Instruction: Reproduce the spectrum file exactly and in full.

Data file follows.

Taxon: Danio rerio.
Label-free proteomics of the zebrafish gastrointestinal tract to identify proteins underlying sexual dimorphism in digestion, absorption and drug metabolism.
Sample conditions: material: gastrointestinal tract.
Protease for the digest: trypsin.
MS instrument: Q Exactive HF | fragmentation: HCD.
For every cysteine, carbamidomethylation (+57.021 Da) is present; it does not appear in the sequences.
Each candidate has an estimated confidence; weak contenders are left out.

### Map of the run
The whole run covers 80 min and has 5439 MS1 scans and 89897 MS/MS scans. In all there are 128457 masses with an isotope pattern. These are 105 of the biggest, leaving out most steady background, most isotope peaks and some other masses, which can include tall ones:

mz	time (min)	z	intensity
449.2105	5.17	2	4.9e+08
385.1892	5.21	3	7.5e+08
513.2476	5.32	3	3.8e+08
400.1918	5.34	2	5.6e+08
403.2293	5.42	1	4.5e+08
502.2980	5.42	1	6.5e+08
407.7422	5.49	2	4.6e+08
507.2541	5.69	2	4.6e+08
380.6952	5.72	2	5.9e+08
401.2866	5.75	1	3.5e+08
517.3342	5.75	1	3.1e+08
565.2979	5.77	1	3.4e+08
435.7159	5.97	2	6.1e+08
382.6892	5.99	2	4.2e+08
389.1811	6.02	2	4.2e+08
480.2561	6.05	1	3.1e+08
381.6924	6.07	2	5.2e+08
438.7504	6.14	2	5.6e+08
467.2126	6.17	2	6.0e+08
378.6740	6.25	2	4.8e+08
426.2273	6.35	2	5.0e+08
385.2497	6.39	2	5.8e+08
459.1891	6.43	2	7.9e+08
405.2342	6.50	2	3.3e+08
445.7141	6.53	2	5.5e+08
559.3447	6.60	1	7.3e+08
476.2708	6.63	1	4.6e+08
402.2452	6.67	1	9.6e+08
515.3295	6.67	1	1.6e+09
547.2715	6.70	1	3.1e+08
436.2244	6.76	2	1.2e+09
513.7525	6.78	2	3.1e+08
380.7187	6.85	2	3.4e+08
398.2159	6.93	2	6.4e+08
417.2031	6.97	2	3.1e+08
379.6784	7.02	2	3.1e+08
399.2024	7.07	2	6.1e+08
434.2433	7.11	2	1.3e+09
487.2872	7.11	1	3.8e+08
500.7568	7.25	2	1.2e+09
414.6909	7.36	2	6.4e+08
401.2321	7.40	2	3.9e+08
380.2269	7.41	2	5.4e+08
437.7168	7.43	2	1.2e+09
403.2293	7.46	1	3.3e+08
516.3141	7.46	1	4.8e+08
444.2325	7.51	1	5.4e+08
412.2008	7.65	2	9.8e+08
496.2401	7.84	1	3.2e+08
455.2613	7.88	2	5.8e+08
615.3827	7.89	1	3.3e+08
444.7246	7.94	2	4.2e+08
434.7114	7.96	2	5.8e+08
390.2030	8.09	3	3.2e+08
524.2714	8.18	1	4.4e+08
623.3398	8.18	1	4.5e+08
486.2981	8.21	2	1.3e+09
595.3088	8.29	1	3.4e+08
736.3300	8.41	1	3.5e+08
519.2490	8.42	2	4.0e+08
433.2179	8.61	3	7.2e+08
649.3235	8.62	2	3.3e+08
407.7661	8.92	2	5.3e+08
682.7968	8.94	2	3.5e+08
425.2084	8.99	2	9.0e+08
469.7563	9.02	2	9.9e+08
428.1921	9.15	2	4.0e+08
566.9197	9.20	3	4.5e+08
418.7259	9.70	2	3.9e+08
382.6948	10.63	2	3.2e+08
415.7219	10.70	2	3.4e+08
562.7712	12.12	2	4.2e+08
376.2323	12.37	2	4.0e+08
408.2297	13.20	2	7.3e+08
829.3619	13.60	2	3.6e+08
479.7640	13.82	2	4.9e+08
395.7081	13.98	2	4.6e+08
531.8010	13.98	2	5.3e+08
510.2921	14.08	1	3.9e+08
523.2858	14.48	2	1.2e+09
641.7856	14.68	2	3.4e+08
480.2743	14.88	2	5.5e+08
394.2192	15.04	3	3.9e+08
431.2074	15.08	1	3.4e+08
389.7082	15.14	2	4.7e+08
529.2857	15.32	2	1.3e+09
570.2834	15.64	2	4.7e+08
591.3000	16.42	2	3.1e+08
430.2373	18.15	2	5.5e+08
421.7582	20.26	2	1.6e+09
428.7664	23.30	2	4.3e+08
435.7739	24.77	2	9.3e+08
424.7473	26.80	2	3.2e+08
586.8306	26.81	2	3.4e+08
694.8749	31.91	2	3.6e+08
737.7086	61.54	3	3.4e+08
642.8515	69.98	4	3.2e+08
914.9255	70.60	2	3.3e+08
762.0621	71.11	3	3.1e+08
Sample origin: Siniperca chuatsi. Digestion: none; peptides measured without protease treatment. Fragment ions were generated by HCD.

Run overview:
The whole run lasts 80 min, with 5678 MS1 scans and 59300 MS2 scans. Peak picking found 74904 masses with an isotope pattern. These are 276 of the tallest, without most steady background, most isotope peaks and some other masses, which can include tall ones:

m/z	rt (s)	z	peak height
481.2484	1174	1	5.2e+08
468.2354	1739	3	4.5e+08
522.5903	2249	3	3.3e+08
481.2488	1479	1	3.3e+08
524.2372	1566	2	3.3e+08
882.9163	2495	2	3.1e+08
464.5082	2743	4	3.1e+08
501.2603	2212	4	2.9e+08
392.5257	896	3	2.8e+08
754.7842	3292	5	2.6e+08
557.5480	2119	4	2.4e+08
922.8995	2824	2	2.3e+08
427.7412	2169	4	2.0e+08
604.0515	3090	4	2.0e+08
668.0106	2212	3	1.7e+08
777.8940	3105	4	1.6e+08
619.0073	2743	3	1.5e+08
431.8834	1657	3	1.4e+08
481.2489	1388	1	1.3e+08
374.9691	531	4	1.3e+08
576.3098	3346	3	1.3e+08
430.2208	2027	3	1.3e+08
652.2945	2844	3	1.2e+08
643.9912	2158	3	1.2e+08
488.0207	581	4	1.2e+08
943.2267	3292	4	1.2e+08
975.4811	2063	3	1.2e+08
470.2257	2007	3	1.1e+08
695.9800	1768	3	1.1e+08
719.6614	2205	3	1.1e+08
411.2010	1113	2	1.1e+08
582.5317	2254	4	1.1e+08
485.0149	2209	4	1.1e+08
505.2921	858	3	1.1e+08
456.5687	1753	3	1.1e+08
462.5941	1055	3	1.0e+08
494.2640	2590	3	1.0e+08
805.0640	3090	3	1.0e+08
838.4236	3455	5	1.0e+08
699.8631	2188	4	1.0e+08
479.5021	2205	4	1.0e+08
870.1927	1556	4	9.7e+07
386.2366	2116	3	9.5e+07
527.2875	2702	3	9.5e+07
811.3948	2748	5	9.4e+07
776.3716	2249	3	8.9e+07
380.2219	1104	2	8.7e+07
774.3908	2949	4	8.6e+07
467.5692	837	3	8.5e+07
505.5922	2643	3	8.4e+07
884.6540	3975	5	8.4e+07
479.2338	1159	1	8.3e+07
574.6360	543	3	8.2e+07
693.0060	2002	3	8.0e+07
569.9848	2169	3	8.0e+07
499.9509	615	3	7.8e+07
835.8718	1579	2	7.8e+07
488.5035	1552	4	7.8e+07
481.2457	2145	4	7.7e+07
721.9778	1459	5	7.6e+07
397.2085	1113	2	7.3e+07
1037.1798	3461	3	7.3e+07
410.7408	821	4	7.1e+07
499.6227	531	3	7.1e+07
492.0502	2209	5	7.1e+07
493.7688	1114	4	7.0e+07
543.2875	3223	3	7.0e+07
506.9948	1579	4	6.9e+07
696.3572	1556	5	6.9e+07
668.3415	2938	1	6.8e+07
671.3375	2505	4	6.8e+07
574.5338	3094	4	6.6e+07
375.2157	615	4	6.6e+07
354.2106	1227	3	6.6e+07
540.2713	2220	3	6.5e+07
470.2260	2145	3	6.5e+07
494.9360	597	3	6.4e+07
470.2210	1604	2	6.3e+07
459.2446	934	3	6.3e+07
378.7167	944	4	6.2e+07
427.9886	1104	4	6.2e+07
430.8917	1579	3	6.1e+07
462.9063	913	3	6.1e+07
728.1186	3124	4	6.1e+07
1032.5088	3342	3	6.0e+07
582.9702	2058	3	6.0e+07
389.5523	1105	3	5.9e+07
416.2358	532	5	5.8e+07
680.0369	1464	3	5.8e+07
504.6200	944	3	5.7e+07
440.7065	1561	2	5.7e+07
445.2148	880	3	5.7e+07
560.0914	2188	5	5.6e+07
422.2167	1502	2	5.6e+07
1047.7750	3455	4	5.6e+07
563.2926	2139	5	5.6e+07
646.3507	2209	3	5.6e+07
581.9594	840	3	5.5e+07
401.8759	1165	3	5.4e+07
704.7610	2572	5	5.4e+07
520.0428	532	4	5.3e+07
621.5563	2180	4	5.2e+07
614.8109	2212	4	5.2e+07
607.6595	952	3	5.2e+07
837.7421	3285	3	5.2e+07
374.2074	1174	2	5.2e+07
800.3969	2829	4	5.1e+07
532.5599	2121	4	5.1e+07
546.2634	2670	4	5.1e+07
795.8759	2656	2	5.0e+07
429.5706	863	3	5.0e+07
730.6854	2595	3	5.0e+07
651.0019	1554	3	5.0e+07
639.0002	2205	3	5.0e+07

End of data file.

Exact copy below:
Taxon: Danio rerio.
Label-free proteomics of the zebrafish gastrointestinal tract to identify proteins underlying sexual dimorphism in digestion, absorption and drug metabolism.
Sample conditions: material: gastrointestinal tract.
Protease for the digest: trypsin.
MS instrument: Q Exactive HF | fragmentation: HCD.
For every cysteine, carbamidomethylation (+57.021 Da) is present; it does not appear in the sequences.
Each candidate has an estimated confidence; weak contenders are left out.

### Map of the run
The whole run covers 80 min and has 5439 MS1 scans and 89897 MS/MS scans. In all there are 128457 masses with an isotope pattern. These are 105 of the biggest, leaving out most steady background, most isotope peaks and some other masses, which can include tall ones:

mz	time (min)	z	intensity
449.2105	5.17	2	4.9e+08
385.1892	5.21	3	7.5e+08
513.2476	5.32	3	3.8e+08
400.1918	5.34	2	5.6e+08
403.2293	5.42	1	4.5e+08
502.2980	5.42	1	6.5e+08
407.7422	5.49	2	4.6e+08
507.2541	5.69	2	4.6e+08
380.6952	5.72	2	5.9e+08
401.2866	5.75	1	3.5e+08
517.3342	5.75	1	3.1e+08
565.2979	5.77	1	3.4e+08
435.7159	5.97	2	6.1e+08
382.6892	5.99	2	4.2e+08
389.1811	6.02	2	4.2e+08
480.2561	6.05	1	3.1e+08
381.6924	6.07	2	5.2e+08
438.7504	6.14	2	5.6e+08
467.2126	6.17	2	6.0e+08
378.6740	6.25	2	4.8e+08
426.2273	6.35	2	5.0e+08
385.2497	6.39	2	5.8e+08
459.1891	6.43	2	7.9e+08
405.2342	6.50	2	3.3e+08
445.7141	6.53	2	5.5e+08
559.3447	6.60	1	7.3e+08
476.2708	6.63	1	4.6e+08
402.2452	6.67	1	9.6e+08
515.3295	6.67	1	1.6e+09
547.2715	6.70	1	3.1e+08
436.2244	6.76	2	1.2e+09
513.7525	6.78	2	3.1e+08
380.7187	6.85	2	3.4e+08
398.2159	6.93	2	6.4e+08
417.2031	6.97	2	3.1e+08
379.6784	7.02	2	3.1e+08
399.2024	7.07	2	6.1e+08
434.2433	7.11	2	1.3e+09
487.2872	7.11	1	3.8e+08
500.7568	7.25	2	1.2e+09
414.6909	7.36	2	6.4e+08
401.2321	7.40	2	3.9e+08
380.2269	7.41	2	5.4e+08
437.7168	7.43	2	1.2e+09
403.2293	7.46	1	3.3e+08
516.3141	7.46	1	4.8e+08
444.2325	7.51	1	5.4e+08
412.2008	7.65	2	9.8e+08
496.2401	7.84	1	3.2e+08
455.2613	7.88	2	5.8e+08
615.3827	7.89	1	3.3e+08
444.7246	7.94	2	4.2e+08
434.7114	7.96	2	5.8e+08
390.2030	8.09	3	3.2e+08
524.2714	8.18	1	4.4e+08
623.3398	8.18	1	4.5e+08
486.2981	8.21	2	1.3e+09
595.3088	8.29	1	3.4e+08
736.3300	8.41	1	3.5e+08
519.2490	8.42	2	4.0e+08
433.2179	8.61	3	7.2e+08
649.3235	8.62	2	3.3e+08
407.7661	8.92	2	5.3e+08
682.7968	8.94	2	3.5e+08
425.2084	8.99	2	9.0e+08
469.7563	9.02	2	9.9e+08
428.1921	9.15	2	4.0e+08
566.9197	9.20	3	4.5e+08
418.7259	9.70	2	3.9e+08
382.6948	10.63	2	3.2e+08
415.7219	10.70	2	3.4e+08
562.7712	12.12	2	4.2e+08
376.2323	12.37	2	4.0e+08
408.2297	13.20	2	7.3e+08
829.3619	13.60	2	3.6e+08
479.7640	13.82	2	4.9e+08
395.7081	13.98	2	4.6e+08
531.8010	13.98	2	5.3e+08
510.2921	14.08	1	3.9e+08
523.2858	14.48	2	1.2e+09
641.7856	14.68	2	3.4e+08
480.2743	14.88	2	5.5e+08
394.2192	15.04	3	3.9e+08
431.2074	15.08	1	3.4e+08
389.7082	15.14	2	4.7e+08
529.2857	15.32	2	1.3e+09
570.2834	15.64	2	4.7e+08
591.3000	16.42	2	3.1e+08
430.2373	18.15	2	5.5e+08
421.7582	20.26	2	1.6e+09
428.7664	23.30	2	4.3e+08
435.7739	24.77	2	9.3e+08
424.7473	26.80	2	3.2e+08
586.8306	26.81	2	3.4e+08
694.8749	31.91	2	3.6e+08
737.7086	61.54	3	3.4e+08
642.8515	69.98	4	3.2e+08
914.9255	70.60	2	3.3e+08
762.0621	71.11	3	3.1e+08
Sample origin: Siniperca chuatsi. Digestion: none; peptides measured without protease treatment. Fragment ions were generated by HCD.

Run overview:
The whole run lasts 80 min, with 5678 MS1 scans and 59300 MS2 scans. Peak picking found 74904 masses with an isotope pattern. These are 276 of the tallest, without most steady background, most isotope peaks and some other masses, which can include tall ones:

m/z	rt (s)	z	peak height
481.2484	1174	1	5.2e+08
468.2354	1739	3	4.5e+08
522.5903	2249	3	3.3e+08
481.2488	1479	1	3.3e+08
524.2372	1566	2	3.3e+08
882.9163	2495	2	3.1e+08
464.5082	2743	4	3.1e+08
501.2603	2212	4	2.9e+08
392.5257	896	3	2.8e+08
754.7842	3292	5	2.6e+08
557.5480	2119	4	2.4e+08
922.8995	2824	2	2.3e+08
427.7412	2169	4	2.0e+08
604.0515	3090	4	2.0e+08
668.0106	2212	3	1.7e+08
777.8940	3105	4	1.6e+08
619.0073	2743	3	1.5e+08
431.8834	1657	3	1.4e+08
481.2489	1388	1	1.3e+08
374.9691	531	4	1.3e+08
576.3098	3346	3	1.3e+08
430.2208	2027	3	1.3e+08
652.2945	2844	3	1.2e+08
643.9912	2158	3	1.2e+08
488.0207	581	4	1.2e+08
943.2267	3292	4	1.2e+08
975.4811	2063	3	1.2e+08
470.2257	2007	3	1.1e+08
695.9800	1768	3	1.1e+08
719.6614	2205	3	1.1e+08
411.2010	1113	2	1.1e+08
582.5317	2254	4	1.1e+08
485.0149	2209	4	1.1e+08
505.2921	858	3	1.1e+08
456.5687	1753	3	1.1e+08
462.5941	1055	3	1.0e+08
494.2640	2590	3	1.0e+08
805.0640	3090	3	1.0e+08
838.4236	3455	5	1.0e+08
699.8631	2188	4	1.0e+08
479.5021	2205	4	1.0e+08
870.1927	1556	4	9.7e+07
386.2366	2116	3	9.5e+07
527.2875	2702	3	9.5e+07
811.3948	2748	5	9.4e+07
776.3716	2249	3	8.9e+07
380.2219	1104	2	8.7e+07
774.3908	2949	4	8.6e+07
467.5692	837	3	8.5e+07
505.5922	2643	3	8.4e+07
884.6540	3975	5	8.4e+07
479.2338	1159	1	8.3e+07
574.6360	543	3	8.2e+07
693.0060	2002	3	8.0e+07
569.9848	2169	3	8.0e+07
499.9509	615	3	7.8e+07
835.8718	1579	2	7.8e+07
488.5035	1552	4	7.8e+07
481.2457	2145	4	7.7e+07
721.9778	1459	5	7.6e+07
397.2085	1113	2	7.3e+07
1037.1798	3461	3	7.3e+07
410.7408	821	4	7.1e+07
499.6227	531	3	7.1e+07
492.0502	2209	5	7.1e+07
493.7688	1114	4	7.0e+07
543.2875	3223	3	7.0e+07
506.9948	1579	4	6.9e+07
696.3572	1556	5	6.9e+07
668.3415	2938	1	6.8e+07
671.3375	2505	4	6.8e+07
574.5338	3094	4	6.6e+07
375.2157	615	4	6.6e+07
354.2106	1227	3	6.6e+07
540.2713	2220	3	6.5e+07
470.2260	2145	3	6.5e+07
494.9360	597	3	6.4e+07
470.2210	1604	2	6.3e+07
459.2446	934	3	6.3e+07
378.7167	944	4	6.2e+07
427.9886	1104	4	6.2e+07
430.8917	1579	3	6.1e+07
462.9063	913	3	6.1e+07
728.1186	3124	4	6.1e+07
1032.5088	3342	3	6.0e+07
582.9702	2058	3	6.0e+07
389.5523	1105	3	5.9e+07
416.2358	532	5	5.8e+07
680.0369	1464	3	5.8e+07
504.6200	944	3	5.7e+07
440.7065	1561	2	5.7e+07
445.2148	880	3	5.7e+07
560.0914	2188	5	5.6e+07
422.2167	1502	2	5.6e+07
1047.7750	3455	4	5.6e+07
563.2926	2139	5	5.6e+07
646.3507	2209	3	5.6e+07
581.9594	840	3	5.5e+07
401.8759	1165	3	5.4e+07
704.7610	2572	5	5.4e+07
520.0428	532	4	5.3e+07
621.5563	2180	4	5.2e+07
614.8109	2212	4	5.2e+07
607.6595	952	3	5.2e+07
837.7421	3285	3	5.2e+07
374.2074	1174	2	5.2e+07
800.3969	2829	4	5.1e+07
532.5599	2121	4	5.1e+07
546.2634	2670	4	5.1e+07
795.8759	2656	2	5.0e+07
429.5706	863	3	5.0e+07
730.6854	2595	3	5.0e+07
651.0019	1554	3	5.0e+07
639.0002	2205	3	5.0e+07